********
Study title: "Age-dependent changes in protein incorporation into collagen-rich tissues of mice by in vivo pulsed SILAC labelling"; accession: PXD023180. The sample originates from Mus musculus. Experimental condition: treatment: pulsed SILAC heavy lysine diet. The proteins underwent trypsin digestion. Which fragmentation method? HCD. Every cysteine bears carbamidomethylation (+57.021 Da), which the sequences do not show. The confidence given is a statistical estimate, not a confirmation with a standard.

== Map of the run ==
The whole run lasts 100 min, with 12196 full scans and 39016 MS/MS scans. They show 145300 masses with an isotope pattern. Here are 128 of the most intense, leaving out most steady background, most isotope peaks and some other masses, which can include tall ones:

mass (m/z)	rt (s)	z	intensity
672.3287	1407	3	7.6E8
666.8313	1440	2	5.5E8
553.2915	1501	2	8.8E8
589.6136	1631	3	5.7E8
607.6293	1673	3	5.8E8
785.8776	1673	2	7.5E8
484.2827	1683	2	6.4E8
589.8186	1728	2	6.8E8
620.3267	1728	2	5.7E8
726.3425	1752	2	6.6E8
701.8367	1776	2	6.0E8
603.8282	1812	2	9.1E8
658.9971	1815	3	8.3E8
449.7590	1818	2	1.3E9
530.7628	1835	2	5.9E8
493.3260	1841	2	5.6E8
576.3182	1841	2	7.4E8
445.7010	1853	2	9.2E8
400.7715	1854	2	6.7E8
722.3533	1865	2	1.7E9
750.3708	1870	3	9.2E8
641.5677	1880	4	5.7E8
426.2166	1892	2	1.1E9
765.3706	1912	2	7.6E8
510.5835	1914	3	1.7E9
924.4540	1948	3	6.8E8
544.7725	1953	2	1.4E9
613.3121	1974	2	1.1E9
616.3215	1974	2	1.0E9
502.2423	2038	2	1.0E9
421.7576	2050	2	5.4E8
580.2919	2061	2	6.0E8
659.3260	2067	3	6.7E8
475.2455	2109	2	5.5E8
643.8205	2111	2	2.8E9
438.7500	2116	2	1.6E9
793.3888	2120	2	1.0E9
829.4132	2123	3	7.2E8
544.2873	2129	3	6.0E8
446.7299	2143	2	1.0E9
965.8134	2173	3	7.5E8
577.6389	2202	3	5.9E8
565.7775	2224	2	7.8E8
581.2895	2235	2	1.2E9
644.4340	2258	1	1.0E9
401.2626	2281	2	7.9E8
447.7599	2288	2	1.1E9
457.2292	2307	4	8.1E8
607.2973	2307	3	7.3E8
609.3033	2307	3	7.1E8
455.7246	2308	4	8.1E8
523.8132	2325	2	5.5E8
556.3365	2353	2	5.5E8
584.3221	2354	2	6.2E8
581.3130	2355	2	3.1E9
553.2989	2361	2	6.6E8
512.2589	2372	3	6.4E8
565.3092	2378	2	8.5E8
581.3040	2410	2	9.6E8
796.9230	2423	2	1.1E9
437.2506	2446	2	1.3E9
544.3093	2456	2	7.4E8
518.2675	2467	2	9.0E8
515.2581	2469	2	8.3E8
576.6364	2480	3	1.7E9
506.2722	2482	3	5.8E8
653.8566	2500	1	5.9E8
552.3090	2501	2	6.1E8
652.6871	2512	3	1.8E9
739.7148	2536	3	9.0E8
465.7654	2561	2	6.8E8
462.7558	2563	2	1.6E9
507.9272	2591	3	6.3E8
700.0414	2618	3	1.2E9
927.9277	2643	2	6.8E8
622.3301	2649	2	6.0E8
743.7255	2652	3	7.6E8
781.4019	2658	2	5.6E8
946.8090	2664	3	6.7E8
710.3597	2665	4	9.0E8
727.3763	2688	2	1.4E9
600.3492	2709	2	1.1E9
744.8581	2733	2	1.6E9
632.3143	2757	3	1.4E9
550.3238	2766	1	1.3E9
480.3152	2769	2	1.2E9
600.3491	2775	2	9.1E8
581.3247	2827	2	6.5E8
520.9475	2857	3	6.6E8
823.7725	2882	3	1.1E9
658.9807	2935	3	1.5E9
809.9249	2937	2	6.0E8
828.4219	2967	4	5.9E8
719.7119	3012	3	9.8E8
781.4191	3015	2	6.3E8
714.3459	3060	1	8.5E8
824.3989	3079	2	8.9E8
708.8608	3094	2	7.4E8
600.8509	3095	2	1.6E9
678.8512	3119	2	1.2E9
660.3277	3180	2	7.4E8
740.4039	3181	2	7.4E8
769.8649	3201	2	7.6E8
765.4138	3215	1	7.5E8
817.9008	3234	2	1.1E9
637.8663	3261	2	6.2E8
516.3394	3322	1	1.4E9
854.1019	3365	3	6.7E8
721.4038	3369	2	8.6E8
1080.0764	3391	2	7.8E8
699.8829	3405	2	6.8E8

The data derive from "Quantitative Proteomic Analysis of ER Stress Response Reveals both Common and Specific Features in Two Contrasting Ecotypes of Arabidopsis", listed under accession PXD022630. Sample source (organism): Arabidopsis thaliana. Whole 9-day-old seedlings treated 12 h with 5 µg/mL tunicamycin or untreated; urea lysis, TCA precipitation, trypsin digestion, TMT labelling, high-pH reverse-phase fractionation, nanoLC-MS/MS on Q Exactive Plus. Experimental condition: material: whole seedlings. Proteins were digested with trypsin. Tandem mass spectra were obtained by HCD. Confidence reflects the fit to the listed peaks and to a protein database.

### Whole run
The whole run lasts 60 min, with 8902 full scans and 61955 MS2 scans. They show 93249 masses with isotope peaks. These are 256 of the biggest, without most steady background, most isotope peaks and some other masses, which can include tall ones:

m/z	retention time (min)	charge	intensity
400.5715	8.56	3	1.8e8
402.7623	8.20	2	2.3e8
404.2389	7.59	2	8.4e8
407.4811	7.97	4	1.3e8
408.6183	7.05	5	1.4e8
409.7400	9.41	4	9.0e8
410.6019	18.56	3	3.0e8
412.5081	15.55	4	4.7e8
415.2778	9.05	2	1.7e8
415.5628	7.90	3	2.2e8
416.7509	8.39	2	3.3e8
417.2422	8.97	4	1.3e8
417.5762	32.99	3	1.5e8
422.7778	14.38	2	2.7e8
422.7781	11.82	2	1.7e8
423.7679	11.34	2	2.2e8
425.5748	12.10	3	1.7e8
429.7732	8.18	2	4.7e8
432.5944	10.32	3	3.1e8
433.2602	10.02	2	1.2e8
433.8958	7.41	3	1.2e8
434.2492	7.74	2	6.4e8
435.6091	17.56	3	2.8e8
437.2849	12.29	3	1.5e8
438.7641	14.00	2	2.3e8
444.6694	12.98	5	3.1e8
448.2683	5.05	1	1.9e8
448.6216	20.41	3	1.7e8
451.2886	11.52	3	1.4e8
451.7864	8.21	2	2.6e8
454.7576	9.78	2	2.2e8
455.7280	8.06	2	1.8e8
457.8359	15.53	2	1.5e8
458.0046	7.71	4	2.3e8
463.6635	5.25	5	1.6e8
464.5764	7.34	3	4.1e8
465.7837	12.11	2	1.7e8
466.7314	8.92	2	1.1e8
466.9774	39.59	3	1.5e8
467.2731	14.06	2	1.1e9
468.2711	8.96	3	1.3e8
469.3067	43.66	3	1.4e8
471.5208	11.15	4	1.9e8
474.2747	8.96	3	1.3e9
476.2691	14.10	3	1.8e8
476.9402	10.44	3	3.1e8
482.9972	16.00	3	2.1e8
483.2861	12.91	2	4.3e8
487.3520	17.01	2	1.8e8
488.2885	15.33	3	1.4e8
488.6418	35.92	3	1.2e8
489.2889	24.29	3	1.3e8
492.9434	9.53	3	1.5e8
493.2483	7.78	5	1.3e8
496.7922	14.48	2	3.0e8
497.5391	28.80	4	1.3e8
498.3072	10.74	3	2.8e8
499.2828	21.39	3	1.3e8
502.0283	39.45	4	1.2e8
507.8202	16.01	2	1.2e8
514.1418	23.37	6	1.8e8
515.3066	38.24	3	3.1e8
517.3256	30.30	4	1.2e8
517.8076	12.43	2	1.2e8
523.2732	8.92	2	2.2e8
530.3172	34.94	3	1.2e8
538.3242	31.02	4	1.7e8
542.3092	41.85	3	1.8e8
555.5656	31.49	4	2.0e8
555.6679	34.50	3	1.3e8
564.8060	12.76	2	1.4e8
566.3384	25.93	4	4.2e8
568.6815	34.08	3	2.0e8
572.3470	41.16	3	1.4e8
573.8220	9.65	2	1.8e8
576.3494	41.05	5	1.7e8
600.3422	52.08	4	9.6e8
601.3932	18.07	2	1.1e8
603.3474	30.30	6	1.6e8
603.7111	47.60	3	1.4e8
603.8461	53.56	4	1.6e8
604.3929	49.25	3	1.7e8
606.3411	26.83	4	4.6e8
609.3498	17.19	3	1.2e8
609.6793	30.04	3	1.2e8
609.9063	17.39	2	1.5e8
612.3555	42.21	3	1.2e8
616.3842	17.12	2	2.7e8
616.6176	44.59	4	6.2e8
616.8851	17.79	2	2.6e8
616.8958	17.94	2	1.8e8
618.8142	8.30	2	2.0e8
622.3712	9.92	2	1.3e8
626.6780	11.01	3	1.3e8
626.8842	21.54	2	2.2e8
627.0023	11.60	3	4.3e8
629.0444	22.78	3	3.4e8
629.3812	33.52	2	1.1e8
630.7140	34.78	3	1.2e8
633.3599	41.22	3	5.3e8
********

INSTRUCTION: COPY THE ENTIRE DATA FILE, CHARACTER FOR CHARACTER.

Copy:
Study title: "Age-dependent changes in protein incorporation into collagen-rich tissues of mice by in vivo pulsed SILAC labelling"; accession: PXD023180. The sample originates from Mus musculus. Experimental condition: treatment: pulsed SILAC heavy lysine diet. The proteins underwent trypsin digestion. Which fragmentation method? HCD. Every cysteine bears carbamidomethylation (+57.021 Da), which the sequences do not show. The confidence given is a statistical estimate, not a confirmation with a standard.

== Map of the run ==
The whole run lasts 100 min, with 12196 full scans and 39016 MS/MS scans. They show 145300 masses with an isotope pattern. Here are 128 of the most intense, leaving out most steady background, most isotope peaks and some other masses, which can include tall ones:

mass (m/z)	rt (s)	z	intensity
672.3287	1407	3	7.6E8
666.8313	1440	2	5.5E8
553.2915	1501	2	8.8E8
589.6136	1631	3	5.7E8
607.6293	1673	3	5.8E8
785.8776	1673	2	7.5E8
484.2827	1683	2	6.4E8
589.8186	1728	2	6.8E8
620.3267	1728	2	5.7E8
726.3425	1752	2	6.6E8
701.8367	1776	2	6.0E8
603.8282	1812	2	9.1E8
658.9971	1815	3	8.3E8
449.7590	1818	2	1.3E9
530.7628	1835	2	5.9E8
493.3260	1841	2	5.6E8
576.3182	1841	2	7.4E8
445.7010	1853	2	9.2E8
400.7715	1854	2	6.7E8
722.3533	1865	2	1.7E9
750.3708	1870	3	9.2E8
641.5677	1880	4	5.7E8
426.2166	1892	2	1.1E9
765.3706	1912	2	7.6E8
510.5835	1914	3	1.7E9
924.4540	1948	3	6.8E8
544.7725	1953	2	1.4E9
613.3121	1974	2	1.1E9
616.3215	1974	2	1.0E9
502.2423	2038	2	1.0E9
421.7576	2050	2	5.4E8
580.2919	2061	2	6.0E8
659.3260	2067	3	6.7E8
475.2455	2109	2	5.5E8
643.8205	2111	2	2.8E9
438.7500	2116	2	1.6E9
793.3888	2120	2	1.0E9
829.4132	2123	3	7.2E8
544.2873	2129	3	6.0E8
446.7299	2143	2	1.0E9
965.8134	2173	3	7.5E8
577.6389	2202	3	5.9E8
565.7775	2224	2	7.8E8
581.2895	2235	2	1.2E9
644.4340	2258	1	1.0E9
401.2626	2281	2	7.9E8
447.7599	2288	2	1.1E9
457.2292	2307	4	8.1E8
607.2973	2307	3	7.3E8
609.3033	2307	3	7.1E8
455.7246	2308	4	8.1E8
523.8132	2325	2	5.5E8
556.3365	2353	2	5.5E8
584.3221	2354	2	6.2E8
581.3130	2355	2	3.1E9
553.2989	2361	2	6.6E8
512.2589	2372	3	6.4E8
565.3092	2378	2	8.5E8
581.3040	2410	2	9.6E8
796.9230	2423	2	1.1E9
437.2506	2446	2	1.3E9
544.3093	2456	2	7.4E8
518.2675	2467	2	9.0E8
515.2581	2469	2	8.3E8
576.6364	2480	3	1.7E9
506.2722	2482	3	5.8E8
653.8566	2500	1	5.9E8
552.3090	2501	2	6.1E8
652.6871	2512	3	1.8E9
739.7148	2536	3	9.0E8
465.7654	2561	2	6.8E8
462.7558	2563	2	1.6E9
507.9272	2591	3	6.3E8
700.0414	2618	3	1.2E9
927.9277	2643	2	6.8E8
622.3301	2649	2	6.0E8
743.7255	2652	3	7.6E8
781.4019	2658	2	5.6E8
946.8090	2664	3	6.7E8
710.3597	2665	4	9.0E8
727.3763	2688	2	1.4E9
600.3492	2709	2	1.1E9
744.8581	2733	2	1.6E9
632.3143	2757	3	1.4E9
550.3238	2766	1	1.3E9
480.3152	2769	2	1.2E9
600.3491	2775	2	9.1E8
581.3247	2827	2	6.5E8
520.9475	2857	3	6.6E8
823.7725	2882	3	1.1E9
658.9807	2935	3	1.5E9
809.9249	2937	2	6.0E8
828.4219	2967	4	5.9E8
719.7119	3012	3	9.8E8
781.4191	3015	2	6.3E8
714.3459	3060	1	8.5E8
824.3989	3079	2	8.9E8
708.8608	3094	2	7.4E8
600.8509	3095	2	1.6E9
678.8512	3119	2	1.2E9
660.3277	3180	2	7.4E8
740.4039	3181	2	7.4E8
769.8649	3201	2	7.6E8
765.4138	3215	1	7.5E8
817.9008	3234	2	1.1E9
637.8663	3261	2	6.2E8
516.3394	3322	1	1.4E9
854.1019	3365	3	6.7E8
721.4038	3369	2	8.6E8
1080.0764	3391	2	7.8E8
699.8829	3405	2	6.8E8

The data derive from "Quantitative Proteomic Analysis of ER Stress Response Reveals both Common and Specific Features in Two Contrasting Ecotypes of Arabidopsis", listed under accession PXD022630. Sample source (organism): Arabidopsis thaliana. Whole 9-day-old seedlings treated 12 h with 5 µg/mL tunicamycin or untreated; urea lysis, TCA precipitation, trypsin digestion, TMT labelling, high-pH reverse-phase fractionation, nanoLC-MS/MS on Q Exactive Plus. Experimental condition: material: whole seedlings. Proteins were digested with trypsin. Tandem mass spectra were obtained by HCD. Confidence reflects the fit to the listed peaks and to a protein database.

### Whole run
The whole run lasts 60 min, with 8902 full scans and 61955 MS2 scans. They show 93249 masses with isotope peaks. These are 256 of the biggest, without most steady background, most isotope peaks and some other masses, which can include tall ones:

m/z	retention time (min)	charge	intensity
400.5715	8.56	3	1.8e8
402.7623	8.20	2	2.3e8
404.2389	7.59	2	8.4e8
407.4811	7.97	4	1.3e8
408.6183	7.05	5	1.4e8
409.7400	9.41	4	9.0e8
410.6019	18.56	3	3.0e8
412.5081	15.55	4	4.7e8
415.2778	9.05	2	1.7e8
415.5628	7.90	3	2.2e8
416.7509	8.39	2	3.3e8
417.2422	8.97	4	1.3e8
417.5762	32.99	3	1.5e8
422.7778	14.38	2	2.7e8
422.7781	11.82	2	1.7e8
423.7679	11.34	2	2.2e8
425.5748	12.10	3	1.7e8
429.7732	8.18	2	4.7e8
432.5944	10.32	3	3.1e8
433.2602	10.02	2	1.2e8
433.8958	7.41	3	1.2e8
434.2492	7.74	2	6.4e8
435.6091	17.56	3	2.8e8
437.2849	12.29	3	1.5e8
438.7641	14.00	2	2.3e8
444.6694	12.98	5	3.1e8
448.2683	5.05	1	1.9e8
448.6216	20.41	3	1.7e8
451.2886	11.52	3	1.4e8
451.7864	8.21	2	2.6e8
454.7576	9.78	2	2.2e8
455.7280	8.06	2	1.8e8
457.8359	15.53	2	1.5e8
458.0046	7.71	4	2.3e8
463.6635	5.25	5	1.6e8
464.5764	7.34	3	4.1e8
465.7837	12.11	2	1.7e8
466.7314	8.92	2	1.1e8
466.9774	39.59	3	1.5e8
467.2731	14.06	2	1.1e9
468.2711	8.96	3	1.3e8
469.3067	43.66	3	1.4e8
471.5208	11.15	4	1.9e8
474.2747	8.96	3	1.3e9
476.2691	14.10	3	1.8e8
476.9402	10.44	3	3.1e8
482.9972	16.00	3	2.1e8
483.2861	12.91	2	4.3e8
487.3520	17.01	2	1.8e8
488.2885	15.33	3	1.4e8
488.6418	35.92	3	1.2e8
489.2889	24.29	3	1.3e8
492.9434	9.53	3	1.5e8
493.2483	7.78	5	1.3e8
496.7922	14.48	2	3.0e8
497.5391	28.80	4	1.3e8
498.3072	10.74	3	2.8e8
499.2828	21.39	3	1.3e8
502.0283	39.45	4	1.2e8
507.8202	16.01	2	1.2e8
514.1418	23.37	6	1.8e8
515.3066	38.24	3	3.1e8
517.3256	30.30	4	1.2e8
517.8076	12.43	2	1.2e8
523.2732	8.92	2	2.2e8
530.3172	34.94	3	1.2e8
538.3242	31.02	4	1.7e8
542.3092	41.85	3	1.8e8
555.5656	31.49	4	2.0e8
555.6679	34.50	3	1.3e8
564.8060	12.76	2	1.4e8
566.3384	25.93	4	4.2e8
568.6815	34.08	3	2.0e8
572.3470	41.16	3	1.4e8
573.8220	9.65	2	1.8e8
576.3494	41.05	5	1.7e8
600.3422	52.08	4	9.6e8
601.3932	18.07	2	1.1e8
603.3474	30.30	6	1.6e8
603.7111	47.60	3	1.4e8
603.8461	53.56	4	1.6e8
604.3929	49.25	3	1.7e8
606.3411	26.83	4	4.6e8
609.3498	17.19	3	1.2e8
609.6793	30.04	3	1.2e8
609.9063	17.39	2	1.5e8
612.3555	42.21	3	1.2e8
616.3842	17.12	2	2.7e8
616.6176	44.59	4	6.2e8
616.8851	17.79	2	2.6e8
616.8958	17.94	2	1.8e8
618.8142	8.30	2	2.0e8
622.3712	9.92	2	1.3e8
626.6780	11.01	3	1.3e8
626.8842	21.54	2	2.2e8
627.0023	11.60	3	4.3e8
629.0444	22.78	3	3.4e8
629.3812	33.52	2	1.1e8
630.7140	34.78	3	1.2e8
633.3599	41.22	3	5.3e8